Calls to curb infant formula's carbon footprint

Urgent action is needed to protect breastfeeding and reduce formula's carbon footprint—especially for "unnecessary" toddler milks, according to an expert at The Australian National University (ANU).


Why is my poo green?

It's happened to many of us at some point in our lives: we finish our bowel movement, look down in the bowl and have a moment of panic when we see an unusual color.

Medical research

Compound in breast milk fights harmful bacteria

Researchers at National Jewish Health and the University of Iowa have identified a compound in human breast milk that fights infections by harmful bacteria while allowing beneficial bacteria to thrive. Human breast milk has ...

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In mathematics, a formula (plural: formulae or formulas) is an entity constructed using the symbols and formation rules of a given logical language.

In science, a formula is a concise way of expressing information symbolically (as in a mathematical or chemical formula), or a general relationship between quantities. Colloquial use of the term in mathematics often refers to a similar construct.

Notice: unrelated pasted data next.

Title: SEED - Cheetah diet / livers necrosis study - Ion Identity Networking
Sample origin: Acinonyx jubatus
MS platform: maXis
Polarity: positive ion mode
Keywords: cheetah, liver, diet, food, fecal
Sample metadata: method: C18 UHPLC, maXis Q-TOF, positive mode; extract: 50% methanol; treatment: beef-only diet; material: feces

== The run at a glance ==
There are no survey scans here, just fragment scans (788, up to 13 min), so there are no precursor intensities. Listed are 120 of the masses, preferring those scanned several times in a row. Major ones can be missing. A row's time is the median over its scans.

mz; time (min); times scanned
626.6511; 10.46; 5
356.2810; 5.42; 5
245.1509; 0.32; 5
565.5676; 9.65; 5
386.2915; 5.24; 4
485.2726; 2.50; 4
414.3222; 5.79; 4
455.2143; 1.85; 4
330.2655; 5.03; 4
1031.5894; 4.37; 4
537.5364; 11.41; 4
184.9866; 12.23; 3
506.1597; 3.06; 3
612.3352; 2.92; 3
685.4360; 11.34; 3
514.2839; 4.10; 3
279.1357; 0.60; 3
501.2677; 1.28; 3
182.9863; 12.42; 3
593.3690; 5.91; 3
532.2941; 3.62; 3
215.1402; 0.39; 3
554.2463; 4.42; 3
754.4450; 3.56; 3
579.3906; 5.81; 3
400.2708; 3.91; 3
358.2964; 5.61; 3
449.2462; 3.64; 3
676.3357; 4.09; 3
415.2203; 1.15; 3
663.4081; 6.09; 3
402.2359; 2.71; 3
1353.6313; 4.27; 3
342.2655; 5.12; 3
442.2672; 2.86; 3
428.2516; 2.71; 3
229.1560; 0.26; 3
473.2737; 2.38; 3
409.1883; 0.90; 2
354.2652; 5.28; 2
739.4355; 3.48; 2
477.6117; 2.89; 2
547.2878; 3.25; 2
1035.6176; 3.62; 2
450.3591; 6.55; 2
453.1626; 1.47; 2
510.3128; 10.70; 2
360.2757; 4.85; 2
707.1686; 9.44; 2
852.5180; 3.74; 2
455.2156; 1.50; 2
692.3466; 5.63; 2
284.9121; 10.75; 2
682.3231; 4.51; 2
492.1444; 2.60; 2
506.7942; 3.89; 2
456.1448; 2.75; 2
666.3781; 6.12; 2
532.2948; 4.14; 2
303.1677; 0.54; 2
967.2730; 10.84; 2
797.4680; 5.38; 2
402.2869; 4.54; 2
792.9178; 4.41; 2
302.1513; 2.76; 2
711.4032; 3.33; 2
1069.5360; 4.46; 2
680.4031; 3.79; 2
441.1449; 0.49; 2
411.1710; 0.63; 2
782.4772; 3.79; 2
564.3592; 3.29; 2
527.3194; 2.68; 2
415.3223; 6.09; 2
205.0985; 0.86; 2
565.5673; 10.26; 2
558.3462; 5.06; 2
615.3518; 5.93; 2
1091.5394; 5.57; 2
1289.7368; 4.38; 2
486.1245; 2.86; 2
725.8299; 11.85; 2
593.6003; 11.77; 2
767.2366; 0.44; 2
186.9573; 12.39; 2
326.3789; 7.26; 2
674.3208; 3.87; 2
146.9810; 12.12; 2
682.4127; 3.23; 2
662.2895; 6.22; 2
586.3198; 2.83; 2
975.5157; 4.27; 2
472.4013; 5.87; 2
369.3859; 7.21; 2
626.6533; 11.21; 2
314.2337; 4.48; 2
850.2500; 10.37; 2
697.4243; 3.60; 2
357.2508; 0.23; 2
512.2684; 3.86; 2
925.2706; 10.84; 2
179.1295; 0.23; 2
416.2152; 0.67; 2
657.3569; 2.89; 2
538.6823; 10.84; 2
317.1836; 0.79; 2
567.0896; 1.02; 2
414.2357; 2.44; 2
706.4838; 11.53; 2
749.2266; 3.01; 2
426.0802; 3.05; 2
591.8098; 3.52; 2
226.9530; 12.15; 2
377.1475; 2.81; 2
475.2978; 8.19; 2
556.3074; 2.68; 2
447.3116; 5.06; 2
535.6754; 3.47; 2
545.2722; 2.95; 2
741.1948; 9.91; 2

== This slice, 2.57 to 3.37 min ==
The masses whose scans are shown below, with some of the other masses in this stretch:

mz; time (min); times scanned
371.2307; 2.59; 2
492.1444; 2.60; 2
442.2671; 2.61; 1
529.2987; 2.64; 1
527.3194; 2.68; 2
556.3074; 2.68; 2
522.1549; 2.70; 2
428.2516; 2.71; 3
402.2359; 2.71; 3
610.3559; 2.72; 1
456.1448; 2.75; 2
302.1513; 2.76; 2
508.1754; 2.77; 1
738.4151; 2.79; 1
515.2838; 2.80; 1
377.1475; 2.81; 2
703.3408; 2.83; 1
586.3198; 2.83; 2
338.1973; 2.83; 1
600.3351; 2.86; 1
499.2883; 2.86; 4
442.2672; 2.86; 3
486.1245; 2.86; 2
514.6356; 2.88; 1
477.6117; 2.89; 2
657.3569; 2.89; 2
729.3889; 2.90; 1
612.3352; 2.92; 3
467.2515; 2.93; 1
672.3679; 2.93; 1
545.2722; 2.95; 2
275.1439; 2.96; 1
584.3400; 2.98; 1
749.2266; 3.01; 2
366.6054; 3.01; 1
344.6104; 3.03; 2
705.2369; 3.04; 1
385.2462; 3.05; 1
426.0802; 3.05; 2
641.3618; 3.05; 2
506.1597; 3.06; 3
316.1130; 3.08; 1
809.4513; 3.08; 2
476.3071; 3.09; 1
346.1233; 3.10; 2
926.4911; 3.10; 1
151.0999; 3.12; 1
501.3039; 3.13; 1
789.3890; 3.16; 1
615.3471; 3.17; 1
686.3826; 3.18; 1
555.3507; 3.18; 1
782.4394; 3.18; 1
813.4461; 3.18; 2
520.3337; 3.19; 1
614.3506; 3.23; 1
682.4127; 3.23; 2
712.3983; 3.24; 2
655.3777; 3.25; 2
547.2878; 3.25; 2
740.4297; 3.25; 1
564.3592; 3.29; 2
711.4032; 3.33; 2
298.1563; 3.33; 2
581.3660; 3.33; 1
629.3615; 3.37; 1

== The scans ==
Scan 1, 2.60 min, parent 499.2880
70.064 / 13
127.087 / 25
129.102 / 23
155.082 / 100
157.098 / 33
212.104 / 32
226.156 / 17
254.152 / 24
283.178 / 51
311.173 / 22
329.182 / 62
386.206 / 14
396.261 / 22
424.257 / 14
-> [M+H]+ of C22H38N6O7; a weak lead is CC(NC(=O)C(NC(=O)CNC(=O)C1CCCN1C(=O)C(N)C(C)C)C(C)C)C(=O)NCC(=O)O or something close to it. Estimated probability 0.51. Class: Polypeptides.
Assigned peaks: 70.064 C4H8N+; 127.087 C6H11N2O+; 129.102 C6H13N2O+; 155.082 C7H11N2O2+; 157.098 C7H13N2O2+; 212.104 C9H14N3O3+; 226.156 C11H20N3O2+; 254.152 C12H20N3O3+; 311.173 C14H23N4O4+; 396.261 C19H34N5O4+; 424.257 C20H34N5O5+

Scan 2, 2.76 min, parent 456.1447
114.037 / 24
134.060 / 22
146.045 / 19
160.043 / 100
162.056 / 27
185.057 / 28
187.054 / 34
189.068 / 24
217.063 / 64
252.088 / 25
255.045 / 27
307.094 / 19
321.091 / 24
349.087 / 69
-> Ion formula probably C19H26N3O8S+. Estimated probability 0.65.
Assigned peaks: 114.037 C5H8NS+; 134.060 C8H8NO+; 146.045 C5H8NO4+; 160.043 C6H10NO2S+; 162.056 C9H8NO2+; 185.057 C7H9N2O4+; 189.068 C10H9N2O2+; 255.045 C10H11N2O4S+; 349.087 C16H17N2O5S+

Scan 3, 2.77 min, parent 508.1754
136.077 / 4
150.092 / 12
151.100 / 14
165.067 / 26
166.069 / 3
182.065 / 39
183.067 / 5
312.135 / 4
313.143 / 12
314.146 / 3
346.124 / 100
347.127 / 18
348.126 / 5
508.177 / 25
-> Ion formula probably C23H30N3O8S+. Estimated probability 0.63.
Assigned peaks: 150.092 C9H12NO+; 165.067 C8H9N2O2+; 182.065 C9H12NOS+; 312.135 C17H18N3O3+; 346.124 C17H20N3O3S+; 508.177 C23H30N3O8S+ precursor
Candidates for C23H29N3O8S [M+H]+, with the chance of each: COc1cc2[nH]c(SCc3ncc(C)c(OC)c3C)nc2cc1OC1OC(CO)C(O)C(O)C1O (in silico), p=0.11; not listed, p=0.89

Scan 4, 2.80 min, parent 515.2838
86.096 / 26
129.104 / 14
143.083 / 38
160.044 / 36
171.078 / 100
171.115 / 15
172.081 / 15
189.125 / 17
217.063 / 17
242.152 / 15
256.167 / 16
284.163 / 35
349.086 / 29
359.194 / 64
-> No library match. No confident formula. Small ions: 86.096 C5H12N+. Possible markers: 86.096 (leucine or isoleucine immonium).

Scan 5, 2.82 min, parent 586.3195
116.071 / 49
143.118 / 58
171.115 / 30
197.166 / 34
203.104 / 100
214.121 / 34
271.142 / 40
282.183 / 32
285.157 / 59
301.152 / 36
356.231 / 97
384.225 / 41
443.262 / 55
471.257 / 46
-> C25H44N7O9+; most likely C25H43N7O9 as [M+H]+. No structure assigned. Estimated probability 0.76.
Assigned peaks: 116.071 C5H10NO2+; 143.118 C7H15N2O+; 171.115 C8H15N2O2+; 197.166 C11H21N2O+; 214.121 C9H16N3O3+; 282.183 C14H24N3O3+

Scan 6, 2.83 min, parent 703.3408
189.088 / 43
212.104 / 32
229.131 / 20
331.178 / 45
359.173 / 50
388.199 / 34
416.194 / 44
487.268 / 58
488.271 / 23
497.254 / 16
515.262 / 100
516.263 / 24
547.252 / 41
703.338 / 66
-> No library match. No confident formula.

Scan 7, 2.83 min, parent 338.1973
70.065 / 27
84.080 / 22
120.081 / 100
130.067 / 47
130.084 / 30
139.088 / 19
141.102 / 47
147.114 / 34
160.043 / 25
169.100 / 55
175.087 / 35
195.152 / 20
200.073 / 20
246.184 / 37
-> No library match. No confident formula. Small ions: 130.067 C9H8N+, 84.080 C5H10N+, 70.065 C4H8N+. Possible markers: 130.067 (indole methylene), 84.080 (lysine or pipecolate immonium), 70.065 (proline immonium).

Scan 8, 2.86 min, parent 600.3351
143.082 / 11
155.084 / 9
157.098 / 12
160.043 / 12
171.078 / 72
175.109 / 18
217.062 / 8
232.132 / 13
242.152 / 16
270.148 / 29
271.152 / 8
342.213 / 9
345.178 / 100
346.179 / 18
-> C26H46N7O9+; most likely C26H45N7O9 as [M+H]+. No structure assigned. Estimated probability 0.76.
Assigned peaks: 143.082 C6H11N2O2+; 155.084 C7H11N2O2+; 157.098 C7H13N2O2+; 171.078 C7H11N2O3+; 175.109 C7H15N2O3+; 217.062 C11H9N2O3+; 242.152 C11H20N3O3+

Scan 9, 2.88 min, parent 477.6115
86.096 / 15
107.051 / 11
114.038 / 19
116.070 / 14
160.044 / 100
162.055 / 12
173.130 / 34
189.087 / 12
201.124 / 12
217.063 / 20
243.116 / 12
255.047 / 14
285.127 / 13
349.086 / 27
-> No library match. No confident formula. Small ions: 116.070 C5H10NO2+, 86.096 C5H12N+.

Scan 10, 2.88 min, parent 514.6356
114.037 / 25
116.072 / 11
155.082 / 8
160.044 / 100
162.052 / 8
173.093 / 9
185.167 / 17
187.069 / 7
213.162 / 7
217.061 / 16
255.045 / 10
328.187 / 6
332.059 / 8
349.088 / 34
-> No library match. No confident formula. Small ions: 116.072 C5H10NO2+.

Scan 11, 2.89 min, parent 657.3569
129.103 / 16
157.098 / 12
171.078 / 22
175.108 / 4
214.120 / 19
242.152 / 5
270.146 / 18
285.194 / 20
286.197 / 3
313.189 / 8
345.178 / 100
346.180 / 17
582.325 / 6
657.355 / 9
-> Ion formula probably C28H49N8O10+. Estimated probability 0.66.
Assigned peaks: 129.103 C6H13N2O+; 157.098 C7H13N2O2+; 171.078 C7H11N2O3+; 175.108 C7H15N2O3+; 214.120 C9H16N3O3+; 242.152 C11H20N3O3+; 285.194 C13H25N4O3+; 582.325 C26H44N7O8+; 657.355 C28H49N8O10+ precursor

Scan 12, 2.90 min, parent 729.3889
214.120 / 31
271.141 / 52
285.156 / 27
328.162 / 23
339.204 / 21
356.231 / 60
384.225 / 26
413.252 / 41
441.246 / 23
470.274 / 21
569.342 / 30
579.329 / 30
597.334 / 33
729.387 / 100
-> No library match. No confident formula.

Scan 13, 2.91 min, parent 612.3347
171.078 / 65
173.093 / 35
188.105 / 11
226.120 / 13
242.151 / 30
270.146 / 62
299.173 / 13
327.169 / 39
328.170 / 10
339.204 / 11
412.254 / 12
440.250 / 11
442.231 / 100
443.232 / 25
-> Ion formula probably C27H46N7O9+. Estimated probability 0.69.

Such formulae are the key to solving an equation with variables. For example, determining the volume of a sphere requires a significant amount of integral calculus; but, having done this once, mathematicians can produce a formula to describe the volume in terms of some other parameter (the radius for example). This particular formula is:

Having obtained this result, and knowing the radius of the sphere in question, we can quickly and easily determine its volume. Note that the quantities V, the volume, and r the radius are expressed as single letters. This convention, while less important in a relatively simple formula, means that mathematicians can more quickly manipulate larger and more complex formulae.

Expressions are distinct from formulae in that they cannot contain an equals sign; whereas formulae are comparable to sentences, expressions are more like phrases.

In a general context, formulae are applied to provide a mathematical solution for real world problems. Some may be general: F = ma, which is one expression of Newton's second law, is applicable to a wide range of physical situations. Other formulae may be specially created to solve a particular problem; for example, using the equation of a sine curve to model the movement of the tides in a bay. In all cases however, formulae form the basis for all calculations.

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